Children's play is often referred to as "children's work". Play time is more than fun and entertainment. It helps develop their mental and physical skills. This process starts when they are babies. Parents, teachers and care-givers help this process by choosing age related toys and activities for children. Obviously there's a large variety from which to choose. Dramatic play is one of these choices.
Dramatic play is commonly known as dress-up time. It is sometimes called symbolic, imitative, or pretend play. Children dress-up as someone or something different than themselves, then "dramatize" themselves in this role by acting out situations they have observed in others. This is a developmental part of learning that allows children to develop many skills. They can become Mom or Dad, a boss, fireman, policeman, cook or teacher. They can not only play in a home setting, but in a retail store, gas station, library, classroom, or a Doctor's office setting. The options are endless.
Some props will be needed for them. Clothes, shoes, accessories, hats, tools, vehicles, and a blanket or sheet to make a tent or house are easily found around the house. For example other items which can be used for creativity are pencils, crayons, paper, chalk board or wipe-off board and greeting cards. The materials should be age appropriate for physical, social and cognitive skills. Change the props on a regular basis to spark new interest and allow children to try new experiences while playing.
There are many skills that children learn from dramatic play. Role playing is when they are mimicking actions and verbal speech of the person or thing they are imitating. They will start out using the props they have and then go on to creative substitution such as using a jump rope as a fire hose. Dramatic play is all make-believe. Kids are imitating what they have seen and heard. As they advance they start using their own words and may start fantasizing situations. To start with, dramatic play may be brief. As kids grow into their role and become more experienced, they will lengthen their attention span.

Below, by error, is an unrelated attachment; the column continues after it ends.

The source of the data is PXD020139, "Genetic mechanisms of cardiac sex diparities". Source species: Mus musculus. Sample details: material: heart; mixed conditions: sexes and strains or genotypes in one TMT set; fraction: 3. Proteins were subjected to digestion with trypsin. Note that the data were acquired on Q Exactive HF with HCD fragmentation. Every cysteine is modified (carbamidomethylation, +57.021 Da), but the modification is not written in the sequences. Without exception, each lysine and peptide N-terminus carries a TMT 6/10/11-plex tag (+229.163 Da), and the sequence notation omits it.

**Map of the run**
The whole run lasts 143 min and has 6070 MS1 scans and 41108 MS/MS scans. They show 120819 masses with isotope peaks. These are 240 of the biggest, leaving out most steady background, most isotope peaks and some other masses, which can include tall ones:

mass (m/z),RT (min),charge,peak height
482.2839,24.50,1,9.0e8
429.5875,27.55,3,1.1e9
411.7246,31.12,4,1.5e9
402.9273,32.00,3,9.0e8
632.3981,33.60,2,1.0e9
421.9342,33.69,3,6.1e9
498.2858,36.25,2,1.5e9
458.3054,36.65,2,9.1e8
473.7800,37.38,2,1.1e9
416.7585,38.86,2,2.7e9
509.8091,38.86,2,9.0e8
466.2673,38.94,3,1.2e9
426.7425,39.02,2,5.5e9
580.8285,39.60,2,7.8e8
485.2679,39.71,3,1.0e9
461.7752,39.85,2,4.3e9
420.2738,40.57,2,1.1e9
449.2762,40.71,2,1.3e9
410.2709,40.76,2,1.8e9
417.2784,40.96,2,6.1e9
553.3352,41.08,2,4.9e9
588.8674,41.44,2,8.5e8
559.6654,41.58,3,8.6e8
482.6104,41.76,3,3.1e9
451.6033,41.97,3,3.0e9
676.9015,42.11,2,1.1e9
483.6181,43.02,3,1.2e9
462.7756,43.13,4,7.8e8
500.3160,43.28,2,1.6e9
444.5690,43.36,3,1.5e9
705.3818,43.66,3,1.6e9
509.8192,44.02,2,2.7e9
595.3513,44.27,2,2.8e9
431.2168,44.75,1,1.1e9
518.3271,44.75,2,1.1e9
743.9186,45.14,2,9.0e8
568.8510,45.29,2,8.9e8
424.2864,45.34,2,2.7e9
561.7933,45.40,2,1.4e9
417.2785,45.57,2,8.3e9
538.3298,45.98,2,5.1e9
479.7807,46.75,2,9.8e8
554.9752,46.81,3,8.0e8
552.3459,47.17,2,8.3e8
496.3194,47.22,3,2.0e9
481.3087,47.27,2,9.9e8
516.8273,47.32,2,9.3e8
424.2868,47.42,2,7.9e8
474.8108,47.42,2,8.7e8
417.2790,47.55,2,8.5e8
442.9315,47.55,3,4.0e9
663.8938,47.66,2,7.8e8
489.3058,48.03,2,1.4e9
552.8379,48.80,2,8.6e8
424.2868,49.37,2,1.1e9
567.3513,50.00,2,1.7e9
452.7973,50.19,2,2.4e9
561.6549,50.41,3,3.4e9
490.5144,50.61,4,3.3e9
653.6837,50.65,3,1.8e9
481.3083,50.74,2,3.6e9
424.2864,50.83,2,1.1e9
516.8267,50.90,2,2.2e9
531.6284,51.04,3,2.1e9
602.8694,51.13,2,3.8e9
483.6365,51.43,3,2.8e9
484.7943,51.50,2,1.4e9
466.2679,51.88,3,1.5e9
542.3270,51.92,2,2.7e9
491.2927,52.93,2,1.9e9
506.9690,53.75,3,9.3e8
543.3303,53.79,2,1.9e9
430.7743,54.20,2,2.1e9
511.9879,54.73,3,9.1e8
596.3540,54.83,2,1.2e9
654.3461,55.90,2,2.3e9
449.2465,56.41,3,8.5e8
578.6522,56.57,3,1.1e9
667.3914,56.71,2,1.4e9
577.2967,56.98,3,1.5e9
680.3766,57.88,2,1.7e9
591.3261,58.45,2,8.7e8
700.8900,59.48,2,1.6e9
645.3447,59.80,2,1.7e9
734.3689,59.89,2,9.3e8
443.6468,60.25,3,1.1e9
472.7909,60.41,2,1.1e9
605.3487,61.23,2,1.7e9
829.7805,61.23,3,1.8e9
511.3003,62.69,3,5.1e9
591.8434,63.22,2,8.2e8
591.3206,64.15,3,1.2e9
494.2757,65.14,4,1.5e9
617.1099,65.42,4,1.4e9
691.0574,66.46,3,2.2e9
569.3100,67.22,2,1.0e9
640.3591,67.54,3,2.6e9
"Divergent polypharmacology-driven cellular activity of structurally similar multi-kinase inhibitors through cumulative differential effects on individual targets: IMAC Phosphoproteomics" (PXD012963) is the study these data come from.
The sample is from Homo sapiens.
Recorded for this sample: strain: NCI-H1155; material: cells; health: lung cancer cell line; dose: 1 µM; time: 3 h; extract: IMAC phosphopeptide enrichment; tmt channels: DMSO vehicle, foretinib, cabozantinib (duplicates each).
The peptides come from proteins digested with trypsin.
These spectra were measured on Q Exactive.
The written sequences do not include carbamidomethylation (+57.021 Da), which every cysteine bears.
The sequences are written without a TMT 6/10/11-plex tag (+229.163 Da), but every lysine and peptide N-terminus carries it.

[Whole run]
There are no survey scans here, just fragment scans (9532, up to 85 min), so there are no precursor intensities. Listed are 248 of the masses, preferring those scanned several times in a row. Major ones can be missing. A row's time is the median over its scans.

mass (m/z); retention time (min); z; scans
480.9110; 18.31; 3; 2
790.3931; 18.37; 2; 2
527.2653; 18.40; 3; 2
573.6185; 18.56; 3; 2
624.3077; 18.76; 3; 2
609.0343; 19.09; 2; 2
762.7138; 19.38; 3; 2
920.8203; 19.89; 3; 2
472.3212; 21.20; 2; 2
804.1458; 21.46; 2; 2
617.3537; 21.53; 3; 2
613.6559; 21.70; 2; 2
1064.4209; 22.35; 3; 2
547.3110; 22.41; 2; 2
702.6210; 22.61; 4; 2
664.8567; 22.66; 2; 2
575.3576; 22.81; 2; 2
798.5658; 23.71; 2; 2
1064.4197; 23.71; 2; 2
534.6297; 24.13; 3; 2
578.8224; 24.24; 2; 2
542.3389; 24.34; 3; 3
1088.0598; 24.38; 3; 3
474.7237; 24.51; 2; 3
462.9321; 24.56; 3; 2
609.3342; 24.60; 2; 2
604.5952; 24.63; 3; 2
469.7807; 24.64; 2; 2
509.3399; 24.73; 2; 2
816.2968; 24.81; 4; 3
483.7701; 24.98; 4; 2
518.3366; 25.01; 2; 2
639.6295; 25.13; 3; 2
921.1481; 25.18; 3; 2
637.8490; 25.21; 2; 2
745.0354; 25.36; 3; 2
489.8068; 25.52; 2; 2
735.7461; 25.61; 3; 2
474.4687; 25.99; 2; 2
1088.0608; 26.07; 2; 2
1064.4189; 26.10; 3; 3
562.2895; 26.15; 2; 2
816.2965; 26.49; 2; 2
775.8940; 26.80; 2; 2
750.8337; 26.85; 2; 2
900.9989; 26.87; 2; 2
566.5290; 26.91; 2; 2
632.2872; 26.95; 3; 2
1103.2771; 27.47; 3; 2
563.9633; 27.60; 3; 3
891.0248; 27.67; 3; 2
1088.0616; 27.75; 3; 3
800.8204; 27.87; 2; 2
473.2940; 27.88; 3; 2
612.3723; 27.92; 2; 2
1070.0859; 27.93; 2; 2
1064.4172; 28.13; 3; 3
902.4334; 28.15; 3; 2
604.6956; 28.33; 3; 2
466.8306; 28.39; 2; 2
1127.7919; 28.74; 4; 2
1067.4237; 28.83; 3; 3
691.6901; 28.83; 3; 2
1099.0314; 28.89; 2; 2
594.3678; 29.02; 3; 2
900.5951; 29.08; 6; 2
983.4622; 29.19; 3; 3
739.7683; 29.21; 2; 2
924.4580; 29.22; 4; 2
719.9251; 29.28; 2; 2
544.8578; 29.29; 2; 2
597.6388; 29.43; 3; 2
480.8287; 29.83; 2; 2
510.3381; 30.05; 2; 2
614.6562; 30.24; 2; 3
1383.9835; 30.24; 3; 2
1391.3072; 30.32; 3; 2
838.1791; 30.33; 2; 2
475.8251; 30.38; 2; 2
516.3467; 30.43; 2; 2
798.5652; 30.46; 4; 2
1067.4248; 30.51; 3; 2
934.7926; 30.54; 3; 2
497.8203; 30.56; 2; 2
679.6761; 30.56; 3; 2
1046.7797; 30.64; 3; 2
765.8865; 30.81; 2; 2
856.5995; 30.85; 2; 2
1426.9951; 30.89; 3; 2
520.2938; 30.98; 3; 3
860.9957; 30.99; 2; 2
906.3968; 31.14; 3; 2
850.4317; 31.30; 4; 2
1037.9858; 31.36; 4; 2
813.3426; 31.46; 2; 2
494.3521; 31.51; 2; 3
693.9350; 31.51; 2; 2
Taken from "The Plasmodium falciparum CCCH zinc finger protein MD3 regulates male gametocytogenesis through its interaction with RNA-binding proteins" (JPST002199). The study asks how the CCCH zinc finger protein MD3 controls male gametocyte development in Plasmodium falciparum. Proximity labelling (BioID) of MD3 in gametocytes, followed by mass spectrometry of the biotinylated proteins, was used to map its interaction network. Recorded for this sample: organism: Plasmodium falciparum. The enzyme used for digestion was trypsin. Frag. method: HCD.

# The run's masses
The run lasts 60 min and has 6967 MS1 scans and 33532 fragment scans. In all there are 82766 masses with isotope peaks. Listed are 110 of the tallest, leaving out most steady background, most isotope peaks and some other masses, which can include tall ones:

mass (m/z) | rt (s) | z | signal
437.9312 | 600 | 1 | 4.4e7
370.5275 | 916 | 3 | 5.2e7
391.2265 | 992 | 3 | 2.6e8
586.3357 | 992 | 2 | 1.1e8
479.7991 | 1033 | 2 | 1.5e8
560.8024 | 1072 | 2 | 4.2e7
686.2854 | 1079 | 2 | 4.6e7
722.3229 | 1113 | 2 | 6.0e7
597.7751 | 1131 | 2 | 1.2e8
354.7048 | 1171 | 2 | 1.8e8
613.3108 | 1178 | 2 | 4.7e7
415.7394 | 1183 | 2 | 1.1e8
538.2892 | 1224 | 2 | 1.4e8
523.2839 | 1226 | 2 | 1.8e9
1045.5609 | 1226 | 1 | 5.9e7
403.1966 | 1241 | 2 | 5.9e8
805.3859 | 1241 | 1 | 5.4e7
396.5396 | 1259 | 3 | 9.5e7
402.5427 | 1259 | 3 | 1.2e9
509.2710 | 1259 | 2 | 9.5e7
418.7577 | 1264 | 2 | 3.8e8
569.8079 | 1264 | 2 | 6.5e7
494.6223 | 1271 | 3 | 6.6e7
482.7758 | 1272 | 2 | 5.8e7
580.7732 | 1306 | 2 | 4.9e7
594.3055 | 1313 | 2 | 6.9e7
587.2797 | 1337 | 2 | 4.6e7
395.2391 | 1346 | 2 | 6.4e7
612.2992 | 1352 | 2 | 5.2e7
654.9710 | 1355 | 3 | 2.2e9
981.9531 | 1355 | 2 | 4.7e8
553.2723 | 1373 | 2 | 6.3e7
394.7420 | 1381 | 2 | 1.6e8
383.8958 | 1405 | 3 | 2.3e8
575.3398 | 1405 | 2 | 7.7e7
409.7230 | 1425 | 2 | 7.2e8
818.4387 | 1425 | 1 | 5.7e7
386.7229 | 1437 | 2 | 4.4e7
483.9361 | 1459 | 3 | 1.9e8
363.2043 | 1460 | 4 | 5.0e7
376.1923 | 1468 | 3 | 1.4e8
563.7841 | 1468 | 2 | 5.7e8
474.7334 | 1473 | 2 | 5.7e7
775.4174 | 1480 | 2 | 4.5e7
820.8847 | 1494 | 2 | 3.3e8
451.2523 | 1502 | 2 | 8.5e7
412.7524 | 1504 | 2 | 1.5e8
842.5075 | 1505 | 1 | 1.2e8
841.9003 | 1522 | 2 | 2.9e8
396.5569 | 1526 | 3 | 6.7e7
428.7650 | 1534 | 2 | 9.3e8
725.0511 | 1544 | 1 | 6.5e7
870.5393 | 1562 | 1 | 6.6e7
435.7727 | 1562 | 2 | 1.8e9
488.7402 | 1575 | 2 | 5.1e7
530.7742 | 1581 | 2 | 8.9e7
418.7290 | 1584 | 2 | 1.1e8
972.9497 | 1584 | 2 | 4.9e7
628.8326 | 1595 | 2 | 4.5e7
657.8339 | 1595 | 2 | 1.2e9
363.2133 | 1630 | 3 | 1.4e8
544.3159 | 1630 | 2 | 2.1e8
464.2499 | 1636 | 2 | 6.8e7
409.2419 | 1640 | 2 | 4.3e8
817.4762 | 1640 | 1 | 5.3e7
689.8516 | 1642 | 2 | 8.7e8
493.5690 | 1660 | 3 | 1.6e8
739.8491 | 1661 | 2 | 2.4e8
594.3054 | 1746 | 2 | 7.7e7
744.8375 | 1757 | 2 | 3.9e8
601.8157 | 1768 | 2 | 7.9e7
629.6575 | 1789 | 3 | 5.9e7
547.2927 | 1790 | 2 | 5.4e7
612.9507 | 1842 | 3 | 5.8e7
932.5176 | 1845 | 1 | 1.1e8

Dramatic play promotes social and emotional skills. Kids are interacting with other kids, parents, teachers or care-givers. They have to agree on what they are going to play, who will play which part, and cooperate with each other. They learn how to cope with everyday experiences and any fears or worries that come with them. They will learn empathy when they place themselves in other peoples shoes. They learn to cooperate with their peers, learn to control their impulses and normally will be less aggressive. It also promotes speaking and listening skills. They learn to communicate better with others.
Dramatic play helps develop fine and gross motor skills. They learn how a fire fighter climbs a ladder and holds a hose. Or they learn how to dress a baby and change a diaper. When it's time to put things away they develop eye-hand coordination and visual perception.
Cognitive skills are learned through dramatic play. Children make use of pictures they have visualized of past experiences. This is abstract thinking. Math skills are learned while setting a dinner table, making change as a check-out clerk, and setting a clock. When children are playing together, they learn how to solve problems together and how to share ideas.
Make-believe play helps language skills. They explain what they are doing, answer and ask questions, learn new words, learn to read and write.
The nice thing about dramatic play is that there are no set rules to follow. Having a big assortment of props isn't necessary. Kids can make an object anything they want. That is, after all, what dress-up is all about. They are learning while they are playing and having fun being the "grown-up"!